The breadth of discontent among companies with their marketing begs a further look at the why? How have CMOs become less well regarded than say their IT peers, who have something in the neighborhood of a 50% success rating for their projects? Why is the role of the CMO oftentimes the most precarious in the c-suite? Why are 80% of CEOs unhappy with their marketing talent? The consensus seems to be skill level. While many marketers are strong in one or two or even more areas across the board, strength in both left and right brain functions is rare. And oftentimes, the lure of a good creative can be seductive to a CEO, but at the expense of solid business acumen, disappointment is a sure thing. Few marketers have the finance, technical or operations knowledge to effectively lead business modeling, strategy, and positioning as well as marketing functions such as operations and technology, so instead focus on the ‘softer’ or more tactical aspects of the role.
This being the case, why do CEOs of growth oriented firms continue to hire marketing leads who are not skilled, trained or knowledgeable about the very measures they gate them on? Why is there a continued draw towards Marketing Communications or “Creatives” for the CMO role instead of market and business savvy strategists?
Oftentimes, the awareness of what marketing should be doing for the business is just not there, or if it is there, is not met by the available candidate pool – those needles can be hard to find. Another challenge we see is companies promoting from within. With their limited knowledge of the scope of the Marketing discipline or what it should be expected to deliver in terms of bottom line results, CEOs oftentimes tap staff who have been successful in other disciplines and can ‘pick up Marketing’.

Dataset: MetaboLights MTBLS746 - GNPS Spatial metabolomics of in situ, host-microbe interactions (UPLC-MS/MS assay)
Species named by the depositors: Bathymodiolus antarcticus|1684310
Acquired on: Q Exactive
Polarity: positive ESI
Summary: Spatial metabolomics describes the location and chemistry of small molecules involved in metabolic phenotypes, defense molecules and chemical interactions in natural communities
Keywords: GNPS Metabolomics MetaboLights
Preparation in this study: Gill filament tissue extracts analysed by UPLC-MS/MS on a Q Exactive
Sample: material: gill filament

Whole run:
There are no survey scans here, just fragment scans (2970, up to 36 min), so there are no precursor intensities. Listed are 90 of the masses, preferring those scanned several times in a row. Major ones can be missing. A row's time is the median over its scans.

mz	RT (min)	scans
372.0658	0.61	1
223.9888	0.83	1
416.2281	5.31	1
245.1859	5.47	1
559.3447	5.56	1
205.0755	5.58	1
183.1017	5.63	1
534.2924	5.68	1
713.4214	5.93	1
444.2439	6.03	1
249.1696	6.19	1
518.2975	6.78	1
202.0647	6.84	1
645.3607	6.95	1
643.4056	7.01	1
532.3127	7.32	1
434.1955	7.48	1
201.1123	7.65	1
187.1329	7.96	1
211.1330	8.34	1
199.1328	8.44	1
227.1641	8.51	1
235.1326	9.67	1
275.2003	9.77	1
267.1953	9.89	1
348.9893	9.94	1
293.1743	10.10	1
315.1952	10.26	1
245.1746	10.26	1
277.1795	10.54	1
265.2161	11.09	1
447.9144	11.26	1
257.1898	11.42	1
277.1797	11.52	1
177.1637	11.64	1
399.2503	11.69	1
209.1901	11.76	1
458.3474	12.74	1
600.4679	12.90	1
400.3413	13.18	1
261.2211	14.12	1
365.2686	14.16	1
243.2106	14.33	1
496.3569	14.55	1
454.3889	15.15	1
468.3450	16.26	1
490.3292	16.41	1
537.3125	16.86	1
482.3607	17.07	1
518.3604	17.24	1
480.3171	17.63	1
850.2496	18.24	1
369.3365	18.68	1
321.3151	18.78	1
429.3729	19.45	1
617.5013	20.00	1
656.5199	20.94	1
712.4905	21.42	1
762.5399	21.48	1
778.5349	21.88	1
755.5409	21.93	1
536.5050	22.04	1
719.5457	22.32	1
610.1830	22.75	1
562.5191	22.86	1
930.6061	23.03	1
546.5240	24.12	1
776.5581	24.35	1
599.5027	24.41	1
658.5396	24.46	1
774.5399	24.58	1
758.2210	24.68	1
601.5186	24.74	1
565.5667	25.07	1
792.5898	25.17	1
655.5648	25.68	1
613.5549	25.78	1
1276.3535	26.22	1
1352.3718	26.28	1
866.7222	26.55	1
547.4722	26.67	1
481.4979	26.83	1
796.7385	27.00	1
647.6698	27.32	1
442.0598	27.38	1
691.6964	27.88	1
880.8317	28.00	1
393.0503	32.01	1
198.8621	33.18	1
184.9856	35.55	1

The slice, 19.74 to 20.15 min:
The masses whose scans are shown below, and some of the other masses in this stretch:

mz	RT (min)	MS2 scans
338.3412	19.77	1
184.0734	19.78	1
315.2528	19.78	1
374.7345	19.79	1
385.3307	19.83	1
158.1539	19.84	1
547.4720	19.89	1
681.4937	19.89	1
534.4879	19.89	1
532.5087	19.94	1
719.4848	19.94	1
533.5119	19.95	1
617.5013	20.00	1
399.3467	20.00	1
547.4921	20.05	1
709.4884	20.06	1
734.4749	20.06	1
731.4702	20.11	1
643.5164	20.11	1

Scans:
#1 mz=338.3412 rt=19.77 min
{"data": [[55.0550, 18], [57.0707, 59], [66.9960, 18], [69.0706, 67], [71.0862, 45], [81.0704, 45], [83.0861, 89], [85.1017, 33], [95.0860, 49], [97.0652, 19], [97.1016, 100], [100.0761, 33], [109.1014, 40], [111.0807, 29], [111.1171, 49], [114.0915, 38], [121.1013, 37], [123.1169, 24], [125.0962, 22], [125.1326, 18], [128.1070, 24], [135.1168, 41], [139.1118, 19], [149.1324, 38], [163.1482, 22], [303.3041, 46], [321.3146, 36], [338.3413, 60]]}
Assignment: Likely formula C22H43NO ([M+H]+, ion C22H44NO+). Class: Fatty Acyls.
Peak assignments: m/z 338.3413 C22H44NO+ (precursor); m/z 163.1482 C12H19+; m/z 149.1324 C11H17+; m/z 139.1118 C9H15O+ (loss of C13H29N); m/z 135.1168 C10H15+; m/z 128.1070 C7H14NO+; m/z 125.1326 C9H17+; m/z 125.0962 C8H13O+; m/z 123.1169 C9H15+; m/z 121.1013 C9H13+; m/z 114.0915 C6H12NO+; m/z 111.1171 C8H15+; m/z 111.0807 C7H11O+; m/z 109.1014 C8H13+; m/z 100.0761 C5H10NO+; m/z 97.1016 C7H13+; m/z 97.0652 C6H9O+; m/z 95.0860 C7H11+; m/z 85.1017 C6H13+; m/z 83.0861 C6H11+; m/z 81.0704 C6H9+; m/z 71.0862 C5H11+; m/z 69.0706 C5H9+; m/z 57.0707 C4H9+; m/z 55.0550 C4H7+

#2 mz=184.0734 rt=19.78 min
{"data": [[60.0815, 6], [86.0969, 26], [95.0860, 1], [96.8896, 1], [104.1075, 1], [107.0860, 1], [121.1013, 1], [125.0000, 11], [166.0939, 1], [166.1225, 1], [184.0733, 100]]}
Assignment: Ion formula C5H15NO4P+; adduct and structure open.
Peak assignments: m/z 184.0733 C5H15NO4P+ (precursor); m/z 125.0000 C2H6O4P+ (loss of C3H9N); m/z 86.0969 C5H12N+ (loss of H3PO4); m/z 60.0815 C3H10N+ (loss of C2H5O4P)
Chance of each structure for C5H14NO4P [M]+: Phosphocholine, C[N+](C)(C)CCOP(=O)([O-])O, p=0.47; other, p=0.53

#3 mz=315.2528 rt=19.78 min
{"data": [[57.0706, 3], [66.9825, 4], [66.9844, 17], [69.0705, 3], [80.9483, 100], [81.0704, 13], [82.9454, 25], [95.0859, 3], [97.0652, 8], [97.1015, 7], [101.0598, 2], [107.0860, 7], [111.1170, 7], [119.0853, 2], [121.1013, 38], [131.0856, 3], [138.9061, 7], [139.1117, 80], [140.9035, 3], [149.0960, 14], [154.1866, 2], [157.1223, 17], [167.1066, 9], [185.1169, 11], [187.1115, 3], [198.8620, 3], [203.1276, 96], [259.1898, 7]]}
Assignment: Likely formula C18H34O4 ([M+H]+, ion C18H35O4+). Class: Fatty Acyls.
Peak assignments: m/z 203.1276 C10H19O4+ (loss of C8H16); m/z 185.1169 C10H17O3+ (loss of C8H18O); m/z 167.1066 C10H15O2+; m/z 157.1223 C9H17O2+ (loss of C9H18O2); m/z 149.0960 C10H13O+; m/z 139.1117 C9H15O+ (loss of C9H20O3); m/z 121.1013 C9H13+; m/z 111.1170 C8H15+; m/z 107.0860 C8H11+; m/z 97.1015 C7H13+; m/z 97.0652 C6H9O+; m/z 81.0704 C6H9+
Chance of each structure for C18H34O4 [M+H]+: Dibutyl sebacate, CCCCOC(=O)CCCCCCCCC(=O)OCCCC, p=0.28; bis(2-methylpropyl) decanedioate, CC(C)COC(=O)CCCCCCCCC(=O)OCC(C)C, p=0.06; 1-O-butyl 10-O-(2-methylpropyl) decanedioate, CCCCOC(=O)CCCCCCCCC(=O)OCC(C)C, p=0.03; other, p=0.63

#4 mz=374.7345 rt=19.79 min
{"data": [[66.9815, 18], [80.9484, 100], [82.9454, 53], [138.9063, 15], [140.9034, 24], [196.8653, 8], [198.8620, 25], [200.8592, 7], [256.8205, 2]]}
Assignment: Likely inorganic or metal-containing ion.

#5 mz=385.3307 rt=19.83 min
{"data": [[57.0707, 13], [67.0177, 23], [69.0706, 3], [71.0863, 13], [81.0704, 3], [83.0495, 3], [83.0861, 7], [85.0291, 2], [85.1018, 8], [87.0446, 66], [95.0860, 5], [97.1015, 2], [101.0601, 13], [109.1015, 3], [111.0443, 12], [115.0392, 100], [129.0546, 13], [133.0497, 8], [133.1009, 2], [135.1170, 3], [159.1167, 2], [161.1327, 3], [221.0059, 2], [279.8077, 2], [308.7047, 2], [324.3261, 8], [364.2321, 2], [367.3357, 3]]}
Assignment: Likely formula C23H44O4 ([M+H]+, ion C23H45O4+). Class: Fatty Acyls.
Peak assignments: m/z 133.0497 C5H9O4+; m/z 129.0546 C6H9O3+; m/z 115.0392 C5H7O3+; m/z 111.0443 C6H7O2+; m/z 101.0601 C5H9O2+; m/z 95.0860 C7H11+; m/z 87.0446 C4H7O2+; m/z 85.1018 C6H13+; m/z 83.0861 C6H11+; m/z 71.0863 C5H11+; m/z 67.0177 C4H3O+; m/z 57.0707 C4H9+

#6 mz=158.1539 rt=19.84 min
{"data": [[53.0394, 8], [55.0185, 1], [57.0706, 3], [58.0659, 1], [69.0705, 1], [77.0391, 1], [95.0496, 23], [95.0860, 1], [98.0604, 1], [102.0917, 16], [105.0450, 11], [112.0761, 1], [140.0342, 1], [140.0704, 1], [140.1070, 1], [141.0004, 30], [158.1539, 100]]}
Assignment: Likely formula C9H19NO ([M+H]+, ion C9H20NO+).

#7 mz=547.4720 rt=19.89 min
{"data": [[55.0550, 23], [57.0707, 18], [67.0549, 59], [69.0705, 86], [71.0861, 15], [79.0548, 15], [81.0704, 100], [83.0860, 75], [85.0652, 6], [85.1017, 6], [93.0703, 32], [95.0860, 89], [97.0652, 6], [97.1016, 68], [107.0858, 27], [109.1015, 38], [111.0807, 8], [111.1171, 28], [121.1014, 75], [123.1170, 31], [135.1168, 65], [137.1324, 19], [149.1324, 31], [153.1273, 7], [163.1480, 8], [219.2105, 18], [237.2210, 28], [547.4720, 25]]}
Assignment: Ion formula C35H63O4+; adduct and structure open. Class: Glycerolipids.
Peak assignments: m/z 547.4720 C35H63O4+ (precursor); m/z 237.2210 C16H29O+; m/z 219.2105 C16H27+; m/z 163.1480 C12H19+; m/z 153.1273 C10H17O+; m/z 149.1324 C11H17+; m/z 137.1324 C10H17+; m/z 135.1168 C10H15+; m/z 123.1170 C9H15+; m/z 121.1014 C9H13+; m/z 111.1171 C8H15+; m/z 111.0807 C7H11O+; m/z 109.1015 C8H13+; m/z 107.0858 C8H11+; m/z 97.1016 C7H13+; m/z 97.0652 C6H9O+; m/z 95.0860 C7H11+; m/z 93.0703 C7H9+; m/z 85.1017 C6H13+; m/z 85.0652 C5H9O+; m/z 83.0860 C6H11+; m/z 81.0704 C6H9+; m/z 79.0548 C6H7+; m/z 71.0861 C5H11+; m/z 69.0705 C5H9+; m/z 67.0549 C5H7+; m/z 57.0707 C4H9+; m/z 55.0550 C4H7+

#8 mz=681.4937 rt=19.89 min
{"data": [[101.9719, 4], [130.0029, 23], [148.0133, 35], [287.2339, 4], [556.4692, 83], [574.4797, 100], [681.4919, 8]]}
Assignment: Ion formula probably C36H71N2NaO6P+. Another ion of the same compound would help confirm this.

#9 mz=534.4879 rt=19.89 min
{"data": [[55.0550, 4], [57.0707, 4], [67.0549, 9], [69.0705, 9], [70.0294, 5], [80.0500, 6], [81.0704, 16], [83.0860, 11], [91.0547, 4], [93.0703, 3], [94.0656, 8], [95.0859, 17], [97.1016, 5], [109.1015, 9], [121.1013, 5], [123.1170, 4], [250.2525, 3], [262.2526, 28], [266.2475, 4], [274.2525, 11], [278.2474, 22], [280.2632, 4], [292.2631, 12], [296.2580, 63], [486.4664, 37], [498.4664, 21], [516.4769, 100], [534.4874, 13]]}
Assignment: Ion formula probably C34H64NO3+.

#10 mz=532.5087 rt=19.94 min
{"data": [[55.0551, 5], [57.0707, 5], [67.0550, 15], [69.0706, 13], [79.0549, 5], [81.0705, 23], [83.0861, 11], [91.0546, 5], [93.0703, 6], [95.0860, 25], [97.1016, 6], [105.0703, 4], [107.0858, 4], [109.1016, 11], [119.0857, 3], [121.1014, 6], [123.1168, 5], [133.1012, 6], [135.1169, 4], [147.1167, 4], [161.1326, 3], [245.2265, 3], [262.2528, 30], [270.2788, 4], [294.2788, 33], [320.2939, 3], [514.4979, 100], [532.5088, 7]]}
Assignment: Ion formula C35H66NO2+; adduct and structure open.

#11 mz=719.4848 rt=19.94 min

The end result is an acceptance of a limited role for marketing, and a limited ability to capitalize on Market forces that could promote growth and deliver the return on investment that CEOs are more and more assuming as a baseline for all operations within their firms, which is what neither the CEO or the marketer wants.
A previously unheard of phenomenon was seen when Steve Cannon assumed the role of CEO of Mercedes Benz USA – he came from the CMO role. In years past, the role of marketing devolved to running ad campaigns, targeting customers and brand stewardship and there were many marketers who could manage that scope. But for the CMOs who go beyond that limited field and become partners with the CEO, defining product, corporate and business strategy, they become business leaders and growth accelerators, driving the company to strategic long term thinking and measureable results. For these CMOs, their business savvy plus strategic innovation create the ideal mix to take the company to the next level.
However, as the CMO skillset evolves to include more business strategy and acumen, the core of the Marketing discipline remains critical to CEOs. According to CMO.com, CEOs want ten things from their CMO:
A difficult blend of tactical and strategic, business and creative. In Part III of this series, we will get some insights into how CEOs in growth oriented companies can optimize their marketing function, the role and the talent and avoid falling into the 80% of company leaders who have lost faith in their marketers.